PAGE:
Writers like to believe they can change the world. This one actually did.

In today’s Wall Street Journal, Fergus Bordewich reviews Mightier Than the Sword by David S. Reynolds: a book about Harriet Beecher Stowe’s 1852 novel, Uncle Tom’s Cabin.

Bordewich quotes from the book that in the first year after its release, Uncle Tom’s Cabin

sold 310,000 copies in the United States, triple the number of its nearest rivals.

It would eventually sell a million copies in Great Britain alone.

The book “opened the way for a widespread acceptance in the North of antislavery arguments that had long been ignored or dismissed.”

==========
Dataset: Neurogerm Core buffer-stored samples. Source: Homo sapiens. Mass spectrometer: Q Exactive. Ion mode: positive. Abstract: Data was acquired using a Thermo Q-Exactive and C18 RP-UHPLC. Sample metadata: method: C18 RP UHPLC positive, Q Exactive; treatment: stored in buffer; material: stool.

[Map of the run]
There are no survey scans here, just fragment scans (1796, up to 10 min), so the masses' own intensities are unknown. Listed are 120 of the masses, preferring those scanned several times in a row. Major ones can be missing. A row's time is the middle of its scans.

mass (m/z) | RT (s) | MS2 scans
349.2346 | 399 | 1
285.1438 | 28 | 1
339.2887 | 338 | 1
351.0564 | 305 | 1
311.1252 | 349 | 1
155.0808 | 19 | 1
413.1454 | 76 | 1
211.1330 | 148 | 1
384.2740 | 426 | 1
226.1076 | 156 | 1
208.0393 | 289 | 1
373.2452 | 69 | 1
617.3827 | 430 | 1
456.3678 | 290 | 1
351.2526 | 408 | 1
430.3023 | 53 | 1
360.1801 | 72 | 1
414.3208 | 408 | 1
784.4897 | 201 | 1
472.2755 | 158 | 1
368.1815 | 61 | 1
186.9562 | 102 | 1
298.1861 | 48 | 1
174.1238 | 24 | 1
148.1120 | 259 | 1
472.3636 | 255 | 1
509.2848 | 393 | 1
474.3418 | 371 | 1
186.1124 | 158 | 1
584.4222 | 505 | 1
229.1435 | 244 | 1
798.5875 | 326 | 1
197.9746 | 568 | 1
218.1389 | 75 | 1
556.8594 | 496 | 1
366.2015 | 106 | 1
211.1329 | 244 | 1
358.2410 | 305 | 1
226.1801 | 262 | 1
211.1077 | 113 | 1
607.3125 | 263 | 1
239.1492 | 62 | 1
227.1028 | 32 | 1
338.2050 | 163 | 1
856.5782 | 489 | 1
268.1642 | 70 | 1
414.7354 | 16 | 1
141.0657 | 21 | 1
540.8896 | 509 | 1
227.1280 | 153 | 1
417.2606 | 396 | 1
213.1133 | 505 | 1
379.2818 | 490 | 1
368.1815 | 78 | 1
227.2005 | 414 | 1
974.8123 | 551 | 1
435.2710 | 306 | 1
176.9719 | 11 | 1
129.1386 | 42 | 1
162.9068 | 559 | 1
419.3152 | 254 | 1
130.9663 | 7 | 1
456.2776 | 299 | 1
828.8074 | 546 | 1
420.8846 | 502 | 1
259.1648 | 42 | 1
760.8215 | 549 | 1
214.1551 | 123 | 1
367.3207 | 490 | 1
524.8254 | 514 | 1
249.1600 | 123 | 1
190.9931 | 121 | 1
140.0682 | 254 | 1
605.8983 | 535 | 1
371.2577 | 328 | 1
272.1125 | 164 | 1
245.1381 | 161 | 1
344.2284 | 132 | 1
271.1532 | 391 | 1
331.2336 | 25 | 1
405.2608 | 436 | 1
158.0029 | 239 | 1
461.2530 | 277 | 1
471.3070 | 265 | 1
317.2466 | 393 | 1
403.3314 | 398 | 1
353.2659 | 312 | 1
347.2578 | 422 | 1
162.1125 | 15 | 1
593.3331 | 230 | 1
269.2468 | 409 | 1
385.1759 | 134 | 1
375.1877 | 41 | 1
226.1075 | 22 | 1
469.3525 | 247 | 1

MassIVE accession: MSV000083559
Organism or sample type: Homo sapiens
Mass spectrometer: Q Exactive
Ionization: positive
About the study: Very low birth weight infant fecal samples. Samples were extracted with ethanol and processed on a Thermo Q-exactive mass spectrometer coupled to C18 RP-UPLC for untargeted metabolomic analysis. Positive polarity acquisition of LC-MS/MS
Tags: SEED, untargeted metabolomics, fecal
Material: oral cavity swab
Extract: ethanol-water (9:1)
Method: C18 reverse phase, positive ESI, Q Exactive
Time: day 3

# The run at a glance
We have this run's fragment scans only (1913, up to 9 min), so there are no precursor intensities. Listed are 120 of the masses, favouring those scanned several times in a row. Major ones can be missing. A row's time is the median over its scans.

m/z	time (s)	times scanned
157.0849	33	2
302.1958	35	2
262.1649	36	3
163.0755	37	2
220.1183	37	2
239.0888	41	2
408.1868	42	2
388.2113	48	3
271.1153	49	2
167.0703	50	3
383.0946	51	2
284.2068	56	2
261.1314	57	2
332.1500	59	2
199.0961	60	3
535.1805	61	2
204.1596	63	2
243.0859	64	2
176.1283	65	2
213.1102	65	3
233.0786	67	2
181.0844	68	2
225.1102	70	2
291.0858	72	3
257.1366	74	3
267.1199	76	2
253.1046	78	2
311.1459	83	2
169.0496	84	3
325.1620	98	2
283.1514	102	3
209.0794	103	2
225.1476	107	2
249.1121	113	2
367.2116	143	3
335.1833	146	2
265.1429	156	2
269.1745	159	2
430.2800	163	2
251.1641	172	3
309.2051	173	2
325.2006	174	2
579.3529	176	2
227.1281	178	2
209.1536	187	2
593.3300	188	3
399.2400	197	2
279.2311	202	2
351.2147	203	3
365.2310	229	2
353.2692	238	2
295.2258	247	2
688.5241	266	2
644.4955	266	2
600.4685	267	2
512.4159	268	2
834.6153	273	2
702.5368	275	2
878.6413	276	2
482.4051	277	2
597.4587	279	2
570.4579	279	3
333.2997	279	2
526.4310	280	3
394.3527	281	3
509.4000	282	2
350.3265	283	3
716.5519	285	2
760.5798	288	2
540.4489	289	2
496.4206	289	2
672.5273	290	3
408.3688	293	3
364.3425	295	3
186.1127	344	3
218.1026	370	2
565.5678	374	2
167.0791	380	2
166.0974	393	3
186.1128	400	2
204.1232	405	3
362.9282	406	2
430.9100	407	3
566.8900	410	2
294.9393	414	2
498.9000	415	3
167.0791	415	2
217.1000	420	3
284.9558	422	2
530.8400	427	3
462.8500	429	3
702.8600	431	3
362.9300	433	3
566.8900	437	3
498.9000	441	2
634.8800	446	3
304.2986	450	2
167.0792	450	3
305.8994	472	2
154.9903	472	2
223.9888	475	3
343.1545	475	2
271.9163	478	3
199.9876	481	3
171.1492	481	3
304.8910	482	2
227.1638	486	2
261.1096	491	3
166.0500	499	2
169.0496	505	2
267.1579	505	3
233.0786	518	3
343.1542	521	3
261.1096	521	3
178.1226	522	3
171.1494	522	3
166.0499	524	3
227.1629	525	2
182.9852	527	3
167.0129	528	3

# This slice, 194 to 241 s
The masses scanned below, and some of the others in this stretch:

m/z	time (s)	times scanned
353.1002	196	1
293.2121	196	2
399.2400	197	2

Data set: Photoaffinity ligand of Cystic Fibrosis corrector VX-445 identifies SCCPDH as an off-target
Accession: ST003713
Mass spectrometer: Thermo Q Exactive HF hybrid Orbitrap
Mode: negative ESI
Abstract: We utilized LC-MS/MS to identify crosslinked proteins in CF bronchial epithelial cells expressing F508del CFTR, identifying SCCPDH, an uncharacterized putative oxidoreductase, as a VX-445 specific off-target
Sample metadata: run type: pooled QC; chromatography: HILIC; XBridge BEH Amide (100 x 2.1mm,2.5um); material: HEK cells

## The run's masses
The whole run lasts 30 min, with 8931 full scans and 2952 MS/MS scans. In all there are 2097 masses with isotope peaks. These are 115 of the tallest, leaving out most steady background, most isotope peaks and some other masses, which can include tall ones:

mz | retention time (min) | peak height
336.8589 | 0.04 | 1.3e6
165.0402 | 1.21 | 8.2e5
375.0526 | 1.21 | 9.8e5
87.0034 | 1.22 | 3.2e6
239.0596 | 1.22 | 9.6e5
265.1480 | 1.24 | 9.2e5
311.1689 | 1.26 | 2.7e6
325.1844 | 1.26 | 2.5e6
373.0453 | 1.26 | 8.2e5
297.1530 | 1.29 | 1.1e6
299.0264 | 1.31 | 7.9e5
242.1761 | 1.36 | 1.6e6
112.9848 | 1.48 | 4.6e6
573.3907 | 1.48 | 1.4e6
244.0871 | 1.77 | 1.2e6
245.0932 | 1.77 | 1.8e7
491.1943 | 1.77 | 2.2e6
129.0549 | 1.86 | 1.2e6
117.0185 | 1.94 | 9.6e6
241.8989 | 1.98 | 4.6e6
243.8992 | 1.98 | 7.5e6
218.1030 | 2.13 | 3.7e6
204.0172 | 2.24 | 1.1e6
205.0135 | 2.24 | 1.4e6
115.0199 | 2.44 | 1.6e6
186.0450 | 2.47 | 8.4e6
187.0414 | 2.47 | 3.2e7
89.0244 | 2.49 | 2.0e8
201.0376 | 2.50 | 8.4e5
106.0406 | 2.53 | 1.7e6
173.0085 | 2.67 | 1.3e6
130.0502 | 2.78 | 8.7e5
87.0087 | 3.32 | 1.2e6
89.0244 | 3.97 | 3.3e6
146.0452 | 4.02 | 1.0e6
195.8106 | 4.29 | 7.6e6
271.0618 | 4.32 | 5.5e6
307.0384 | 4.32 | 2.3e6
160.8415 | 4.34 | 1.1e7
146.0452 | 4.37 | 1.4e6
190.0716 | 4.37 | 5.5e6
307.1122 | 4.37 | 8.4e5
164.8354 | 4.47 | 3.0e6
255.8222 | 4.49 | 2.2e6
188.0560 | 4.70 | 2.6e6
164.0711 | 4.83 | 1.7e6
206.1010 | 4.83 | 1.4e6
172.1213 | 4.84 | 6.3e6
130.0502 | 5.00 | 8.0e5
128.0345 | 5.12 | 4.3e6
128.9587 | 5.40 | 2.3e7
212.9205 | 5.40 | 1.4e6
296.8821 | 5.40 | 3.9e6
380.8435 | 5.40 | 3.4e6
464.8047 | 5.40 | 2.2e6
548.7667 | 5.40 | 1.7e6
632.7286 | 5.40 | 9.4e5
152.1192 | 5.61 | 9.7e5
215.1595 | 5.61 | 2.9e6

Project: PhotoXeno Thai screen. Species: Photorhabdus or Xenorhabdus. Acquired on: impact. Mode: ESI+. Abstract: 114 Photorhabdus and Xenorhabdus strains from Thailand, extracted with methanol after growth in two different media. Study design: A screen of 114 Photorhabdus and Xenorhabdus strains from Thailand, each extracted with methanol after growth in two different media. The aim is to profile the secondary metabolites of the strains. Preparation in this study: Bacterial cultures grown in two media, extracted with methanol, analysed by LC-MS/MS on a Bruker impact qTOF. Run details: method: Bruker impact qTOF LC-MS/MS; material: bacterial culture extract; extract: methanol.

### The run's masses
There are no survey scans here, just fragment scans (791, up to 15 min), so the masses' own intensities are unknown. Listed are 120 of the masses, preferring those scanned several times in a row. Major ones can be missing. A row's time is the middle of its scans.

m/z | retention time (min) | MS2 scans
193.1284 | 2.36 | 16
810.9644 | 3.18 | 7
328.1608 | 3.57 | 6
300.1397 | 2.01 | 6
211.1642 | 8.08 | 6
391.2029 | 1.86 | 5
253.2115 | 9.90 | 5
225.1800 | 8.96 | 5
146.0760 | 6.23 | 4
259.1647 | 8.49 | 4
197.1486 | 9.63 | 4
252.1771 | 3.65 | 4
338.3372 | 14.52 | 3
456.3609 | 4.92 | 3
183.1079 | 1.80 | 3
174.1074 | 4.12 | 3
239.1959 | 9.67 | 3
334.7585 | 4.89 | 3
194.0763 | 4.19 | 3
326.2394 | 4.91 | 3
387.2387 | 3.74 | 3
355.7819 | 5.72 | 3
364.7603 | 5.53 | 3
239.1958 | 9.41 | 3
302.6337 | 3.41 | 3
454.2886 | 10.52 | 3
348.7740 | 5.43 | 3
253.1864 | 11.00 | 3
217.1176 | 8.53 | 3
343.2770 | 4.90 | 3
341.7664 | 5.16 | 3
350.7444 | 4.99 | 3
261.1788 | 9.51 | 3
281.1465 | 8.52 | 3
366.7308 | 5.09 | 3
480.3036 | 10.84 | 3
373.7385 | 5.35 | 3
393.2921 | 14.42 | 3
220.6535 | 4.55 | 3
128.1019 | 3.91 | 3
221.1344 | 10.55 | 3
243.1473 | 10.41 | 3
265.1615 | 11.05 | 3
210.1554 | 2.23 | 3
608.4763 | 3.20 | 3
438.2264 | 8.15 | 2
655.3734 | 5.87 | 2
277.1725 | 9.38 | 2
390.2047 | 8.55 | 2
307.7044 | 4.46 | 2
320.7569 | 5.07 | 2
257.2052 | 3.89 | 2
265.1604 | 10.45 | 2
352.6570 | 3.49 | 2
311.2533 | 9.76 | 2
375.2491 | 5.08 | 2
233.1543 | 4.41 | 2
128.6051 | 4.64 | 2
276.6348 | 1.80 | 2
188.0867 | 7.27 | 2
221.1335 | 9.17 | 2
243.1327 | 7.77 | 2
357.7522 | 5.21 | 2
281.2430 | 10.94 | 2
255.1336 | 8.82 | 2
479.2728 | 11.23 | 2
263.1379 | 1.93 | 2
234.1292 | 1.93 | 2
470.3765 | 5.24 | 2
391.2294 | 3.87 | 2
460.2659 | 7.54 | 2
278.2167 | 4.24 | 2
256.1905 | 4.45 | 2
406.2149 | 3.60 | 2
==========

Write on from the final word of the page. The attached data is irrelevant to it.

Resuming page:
It helped pave the way for Lincoln’s efforts to “convert countless apathetic Yankees into men willing to fight for the emancipation of slaves.”

I read the book many many years ago, as a pre-teen — it was one of the novels I found as I worked my way through my hometown’s little library. Even then I recognized it was not only dated but propaganda; I recognized that the writing was in service of a Cause rather than an esthetic.

But what a cause, and what an accomplishment for a writer to almost single-handedly turn an entire country away from its acceptance of slavery . . .

 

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